MEMBER ALERT: AOPA is closed today, March 5, due to inclement weather. We will reopen March 6 at 8:30 a.m. Eastern.
January 1, 2012
By Kathy Dondzila
About 8 percent of men and 0.5 percent of women in the United States have problems with color perception. Whether caused by inheritance, injury, or disease, color blindness is challenging to live with and presents some hurdles for pilots. The medical standards in FAR Part 67 specify that applicants for all classes of medical certification have “the ability to perceive those colors necessary for the safe performance of airman duties.” Every visit to an AME for renewal of an airman medical certificate involves taking a color vision test. Technically known as a pseudoisochromatic color plate test, it’s the one with the pages of different-colored dots.
FAA made some changes to color vision testing in July 2008. If you hold a statement of demonstrated ability (SODA) or a letter of evidence that was issued before July 2008, your color vision waiver is grandfathered, and you will not be required to test according to the new procedures described below.
Here are the testing details.
If you fail the color vision test in the AME’s office, you can still fly, but with a limitation – no night flying or color signal control. Not a problem if you are a day flyer. If you’re not happy with the limitation, though, it is possible to have it removed by taking an alternative color plate test. There are a few of them to choose from, including the Dvorine second edition 15-plate test or one of the Ishihara tests. Call your optometrist or ophthalmologist to see which test is available. These tests take into account the degree of color vision defect and are less sensitive to mild color vision deficiency.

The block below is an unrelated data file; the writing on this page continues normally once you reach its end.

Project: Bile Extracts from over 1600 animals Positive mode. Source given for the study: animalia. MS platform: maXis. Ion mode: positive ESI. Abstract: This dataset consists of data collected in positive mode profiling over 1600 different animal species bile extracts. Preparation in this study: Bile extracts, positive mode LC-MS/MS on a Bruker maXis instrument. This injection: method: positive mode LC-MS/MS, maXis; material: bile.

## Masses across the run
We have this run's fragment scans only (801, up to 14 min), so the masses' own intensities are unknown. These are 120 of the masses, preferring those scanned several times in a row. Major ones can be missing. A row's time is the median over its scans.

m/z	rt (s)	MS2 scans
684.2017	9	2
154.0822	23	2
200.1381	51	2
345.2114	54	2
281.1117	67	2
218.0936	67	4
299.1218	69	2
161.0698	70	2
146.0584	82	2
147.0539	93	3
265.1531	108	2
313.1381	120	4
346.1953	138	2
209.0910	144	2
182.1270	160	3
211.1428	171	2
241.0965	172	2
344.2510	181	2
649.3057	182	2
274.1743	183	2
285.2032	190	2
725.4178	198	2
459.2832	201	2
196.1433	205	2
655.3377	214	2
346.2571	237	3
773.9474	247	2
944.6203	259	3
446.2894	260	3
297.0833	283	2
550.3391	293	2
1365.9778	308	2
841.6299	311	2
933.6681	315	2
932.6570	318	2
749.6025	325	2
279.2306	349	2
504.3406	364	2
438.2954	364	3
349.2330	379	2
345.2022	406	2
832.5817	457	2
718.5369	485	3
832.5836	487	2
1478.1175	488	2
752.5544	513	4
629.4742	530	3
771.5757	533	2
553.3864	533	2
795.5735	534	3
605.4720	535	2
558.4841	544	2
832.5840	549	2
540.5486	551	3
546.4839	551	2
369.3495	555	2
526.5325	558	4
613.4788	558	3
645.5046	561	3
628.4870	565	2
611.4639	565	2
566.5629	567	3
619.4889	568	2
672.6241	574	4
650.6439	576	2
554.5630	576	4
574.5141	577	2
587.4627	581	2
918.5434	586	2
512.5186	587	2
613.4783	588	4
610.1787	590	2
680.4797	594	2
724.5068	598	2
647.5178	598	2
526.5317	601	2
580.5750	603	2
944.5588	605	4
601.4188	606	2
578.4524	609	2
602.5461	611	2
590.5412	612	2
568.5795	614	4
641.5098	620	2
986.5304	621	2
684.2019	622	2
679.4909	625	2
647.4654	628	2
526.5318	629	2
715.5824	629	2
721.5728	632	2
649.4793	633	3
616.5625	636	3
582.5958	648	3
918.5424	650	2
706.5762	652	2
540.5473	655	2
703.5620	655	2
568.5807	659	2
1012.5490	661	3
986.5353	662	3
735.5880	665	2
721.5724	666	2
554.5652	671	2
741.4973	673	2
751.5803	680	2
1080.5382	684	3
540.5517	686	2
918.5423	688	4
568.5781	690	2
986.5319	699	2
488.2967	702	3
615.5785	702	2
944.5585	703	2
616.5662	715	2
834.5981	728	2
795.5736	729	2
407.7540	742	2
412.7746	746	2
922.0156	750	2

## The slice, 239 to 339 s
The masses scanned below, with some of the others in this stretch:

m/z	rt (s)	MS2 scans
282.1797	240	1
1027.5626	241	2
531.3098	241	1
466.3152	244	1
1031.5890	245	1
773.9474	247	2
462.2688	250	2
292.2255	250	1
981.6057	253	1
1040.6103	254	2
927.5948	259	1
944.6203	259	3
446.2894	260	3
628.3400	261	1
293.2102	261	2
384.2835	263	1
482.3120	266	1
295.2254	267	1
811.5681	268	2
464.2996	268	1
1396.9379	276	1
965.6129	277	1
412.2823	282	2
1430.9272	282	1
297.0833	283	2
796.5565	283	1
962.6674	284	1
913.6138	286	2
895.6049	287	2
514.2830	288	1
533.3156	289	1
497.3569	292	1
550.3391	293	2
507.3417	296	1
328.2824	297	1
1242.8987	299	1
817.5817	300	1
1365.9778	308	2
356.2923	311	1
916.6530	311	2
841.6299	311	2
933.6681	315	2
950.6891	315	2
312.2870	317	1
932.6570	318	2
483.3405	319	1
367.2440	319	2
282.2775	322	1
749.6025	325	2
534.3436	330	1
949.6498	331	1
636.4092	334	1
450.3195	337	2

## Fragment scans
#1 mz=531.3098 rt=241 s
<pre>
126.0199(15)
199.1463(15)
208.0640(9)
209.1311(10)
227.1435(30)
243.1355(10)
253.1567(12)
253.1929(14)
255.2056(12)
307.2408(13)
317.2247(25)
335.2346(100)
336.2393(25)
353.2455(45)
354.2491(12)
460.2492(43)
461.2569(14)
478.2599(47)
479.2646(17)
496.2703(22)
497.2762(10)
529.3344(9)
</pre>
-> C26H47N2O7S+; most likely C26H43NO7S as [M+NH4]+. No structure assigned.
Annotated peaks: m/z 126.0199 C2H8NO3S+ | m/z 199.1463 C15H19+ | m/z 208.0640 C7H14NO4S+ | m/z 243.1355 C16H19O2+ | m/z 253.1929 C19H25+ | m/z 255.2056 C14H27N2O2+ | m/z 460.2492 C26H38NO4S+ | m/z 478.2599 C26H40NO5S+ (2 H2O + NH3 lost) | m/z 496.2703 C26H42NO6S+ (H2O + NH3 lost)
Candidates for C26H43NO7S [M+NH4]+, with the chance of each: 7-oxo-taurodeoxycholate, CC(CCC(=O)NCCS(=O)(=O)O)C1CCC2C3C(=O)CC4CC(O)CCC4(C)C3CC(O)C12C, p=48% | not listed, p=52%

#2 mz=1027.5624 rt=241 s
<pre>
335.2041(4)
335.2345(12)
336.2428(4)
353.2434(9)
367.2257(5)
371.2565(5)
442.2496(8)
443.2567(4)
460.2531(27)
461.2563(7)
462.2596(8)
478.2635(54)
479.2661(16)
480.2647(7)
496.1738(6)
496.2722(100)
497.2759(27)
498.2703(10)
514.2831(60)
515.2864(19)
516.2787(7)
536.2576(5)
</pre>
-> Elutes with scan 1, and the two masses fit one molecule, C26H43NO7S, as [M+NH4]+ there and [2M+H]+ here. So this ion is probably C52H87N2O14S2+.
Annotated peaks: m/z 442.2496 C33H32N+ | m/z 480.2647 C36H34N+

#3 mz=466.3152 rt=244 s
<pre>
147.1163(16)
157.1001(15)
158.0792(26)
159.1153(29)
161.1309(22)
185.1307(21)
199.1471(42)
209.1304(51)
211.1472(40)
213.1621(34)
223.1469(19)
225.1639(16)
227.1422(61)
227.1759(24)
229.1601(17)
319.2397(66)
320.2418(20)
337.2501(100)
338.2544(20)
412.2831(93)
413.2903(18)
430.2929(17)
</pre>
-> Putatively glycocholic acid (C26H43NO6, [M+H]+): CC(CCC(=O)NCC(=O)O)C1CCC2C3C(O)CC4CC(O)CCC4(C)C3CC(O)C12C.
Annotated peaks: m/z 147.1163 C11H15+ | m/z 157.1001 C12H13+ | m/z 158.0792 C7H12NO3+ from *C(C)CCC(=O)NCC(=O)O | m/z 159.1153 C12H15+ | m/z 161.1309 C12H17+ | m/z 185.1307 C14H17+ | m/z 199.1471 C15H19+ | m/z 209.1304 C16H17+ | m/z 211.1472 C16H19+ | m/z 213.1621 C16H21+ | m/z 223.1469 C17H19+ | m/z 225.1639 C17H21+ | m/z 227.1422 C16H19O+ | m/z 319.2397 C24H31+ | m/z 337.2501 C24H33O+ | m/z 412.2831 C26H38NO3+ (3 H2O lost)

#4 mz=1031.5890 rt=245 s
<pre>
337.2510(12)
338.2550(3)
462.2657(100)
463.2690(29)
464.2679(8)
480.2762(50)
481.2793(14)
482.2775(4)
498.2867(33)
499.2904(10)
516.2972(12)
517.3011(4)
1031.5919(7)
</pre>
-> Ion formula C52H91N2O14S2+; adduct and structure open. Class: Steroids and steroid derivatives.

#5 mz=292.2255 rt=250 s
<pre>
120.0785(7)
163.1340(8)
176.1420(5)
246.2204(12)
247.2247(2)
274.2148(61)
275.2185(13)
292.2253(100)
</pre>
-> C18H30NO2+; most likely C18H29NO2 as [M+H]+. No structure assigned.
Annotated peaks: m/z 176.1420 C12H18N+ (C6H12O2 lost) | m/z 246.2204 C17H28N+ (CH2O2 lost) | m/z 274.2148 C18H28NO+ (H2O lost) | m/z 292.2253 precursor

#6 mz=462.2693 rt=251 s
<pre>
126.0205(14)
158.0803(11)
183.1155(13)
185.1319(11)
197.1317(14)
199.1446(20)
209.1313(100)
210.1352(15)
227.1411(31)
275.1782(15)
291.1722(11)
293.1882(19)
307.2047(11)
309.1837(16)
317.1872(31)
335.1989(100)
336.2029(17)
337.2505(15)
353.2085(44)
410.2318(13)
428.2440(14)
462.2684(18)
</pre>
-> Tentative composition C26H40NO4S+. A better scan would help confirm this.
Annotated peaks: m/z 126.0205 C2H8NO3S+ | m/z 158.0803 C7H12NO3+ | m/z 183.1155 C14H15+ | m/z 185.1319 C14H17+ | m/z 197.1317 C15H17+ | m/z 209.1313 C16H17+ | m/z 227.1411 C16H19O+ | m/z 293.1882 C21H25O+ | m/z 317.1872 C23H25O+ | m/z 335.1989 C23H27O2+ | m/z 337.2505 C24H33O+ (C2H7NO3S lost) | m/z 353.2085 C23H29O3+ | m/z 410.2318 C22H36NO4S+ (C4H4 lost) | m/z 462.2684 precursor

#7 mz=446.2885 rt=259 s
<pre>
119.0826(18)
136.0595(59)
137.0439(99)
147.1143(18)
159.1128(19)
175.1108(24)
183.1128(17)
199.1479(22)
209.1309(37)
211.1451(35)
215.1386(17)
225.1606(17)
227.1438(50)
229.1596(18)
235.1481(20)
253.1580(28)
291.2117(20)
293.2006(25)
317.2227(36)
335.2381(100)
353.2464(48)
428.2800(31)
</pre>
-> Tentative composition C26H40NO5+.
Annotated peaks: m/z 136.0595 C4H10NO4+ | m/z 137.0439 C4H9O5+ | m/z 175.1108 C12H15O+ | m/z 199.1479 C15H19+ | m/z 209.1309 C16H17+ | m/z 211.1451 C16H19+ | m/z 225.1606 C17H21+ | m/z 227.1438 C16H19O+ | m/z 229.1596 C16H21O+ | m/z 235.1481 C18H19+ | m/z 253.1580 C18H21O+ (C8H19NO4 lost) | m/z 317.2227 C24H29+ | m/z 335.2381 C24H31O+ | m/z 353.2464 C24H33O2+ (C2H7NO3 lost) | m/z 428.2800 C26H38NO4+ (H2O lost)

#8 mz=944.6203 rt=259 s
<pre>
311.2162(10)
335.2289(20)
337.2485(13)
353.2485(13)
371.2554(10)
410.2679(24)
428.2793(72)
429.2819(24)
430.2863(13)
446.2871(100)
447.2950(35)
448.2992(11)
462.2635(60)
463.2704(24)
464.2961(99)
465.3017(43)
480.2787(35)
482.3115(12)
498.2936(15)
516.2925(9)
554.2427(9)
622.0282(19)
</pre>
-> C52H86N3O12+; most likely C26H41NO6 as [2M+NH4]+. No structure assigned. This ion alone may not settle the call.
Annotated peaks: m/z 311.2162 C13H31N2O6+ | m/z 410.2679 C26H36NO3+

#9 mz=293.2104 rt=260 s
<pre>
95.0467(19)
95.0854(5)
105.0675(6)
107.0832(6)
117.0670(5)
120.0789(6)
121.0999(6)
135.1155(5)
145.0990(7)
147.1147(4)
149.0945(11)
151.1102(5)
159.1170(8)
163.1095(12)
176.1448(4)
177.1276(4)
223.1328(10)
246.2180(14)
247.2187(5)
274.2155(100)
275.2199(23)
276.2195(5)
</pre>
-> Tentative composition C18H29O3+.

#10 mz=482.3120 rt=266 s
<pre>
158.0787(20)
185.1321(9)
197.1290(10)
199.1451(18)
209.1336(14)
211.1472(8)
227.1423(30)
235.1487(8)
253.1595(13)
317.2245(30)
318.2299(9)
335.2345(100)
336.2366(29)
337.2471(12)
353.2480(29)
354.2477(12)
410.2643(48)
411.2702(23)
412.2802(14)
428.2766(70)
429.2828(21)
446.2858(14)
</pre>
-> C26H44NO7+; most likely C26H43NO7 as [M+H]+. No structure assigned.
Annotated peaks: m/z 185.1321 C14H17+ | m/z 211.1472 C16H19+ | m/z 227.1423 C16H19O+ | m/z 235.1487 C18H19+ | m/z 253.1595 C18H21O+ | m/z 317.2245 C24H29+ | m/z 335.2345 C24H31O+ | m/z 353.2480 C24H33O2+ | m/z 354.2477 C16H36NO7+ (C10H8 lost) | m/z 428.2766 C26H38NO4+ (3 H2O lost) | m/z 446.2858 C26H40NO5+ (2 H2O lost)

If you pass the alternate test, FAA will consider your color vision acceptable. You will, however, need to take a color vision test each time you reapply for a medical certificate, so try to take the same test that you previously passed each time you reapply. When you see the AME for your FAA exam, bring a letter from the vision specialist that states the type of color vision test and the passing results. The AME may then issue the new certificate without a color vision restriction.
Applicants for a third class medical:
Applicants for first or second class medicals:
Because this new policy is complicated by the need to interact with the local FSDO, AOPA recommends that pilots who need only third class medical certificates try one or more of the alternate color plate tests first. If that fails, do a “trial run” of the signal light test during daylight hours with the air traffic control tower first, preferably with someone who has “normal” color vision, to confirm that you correctly identified the tower light signals. When you know you can pass the test, you can contact the FAA for approval to take the test.
Questions? Give AOPA a call at 800/USA-AOPA (872-2672).
Technical Communications Manager, Kathy Dondzila, joined AOPA in 1990 and is an instrument-rated private pilot.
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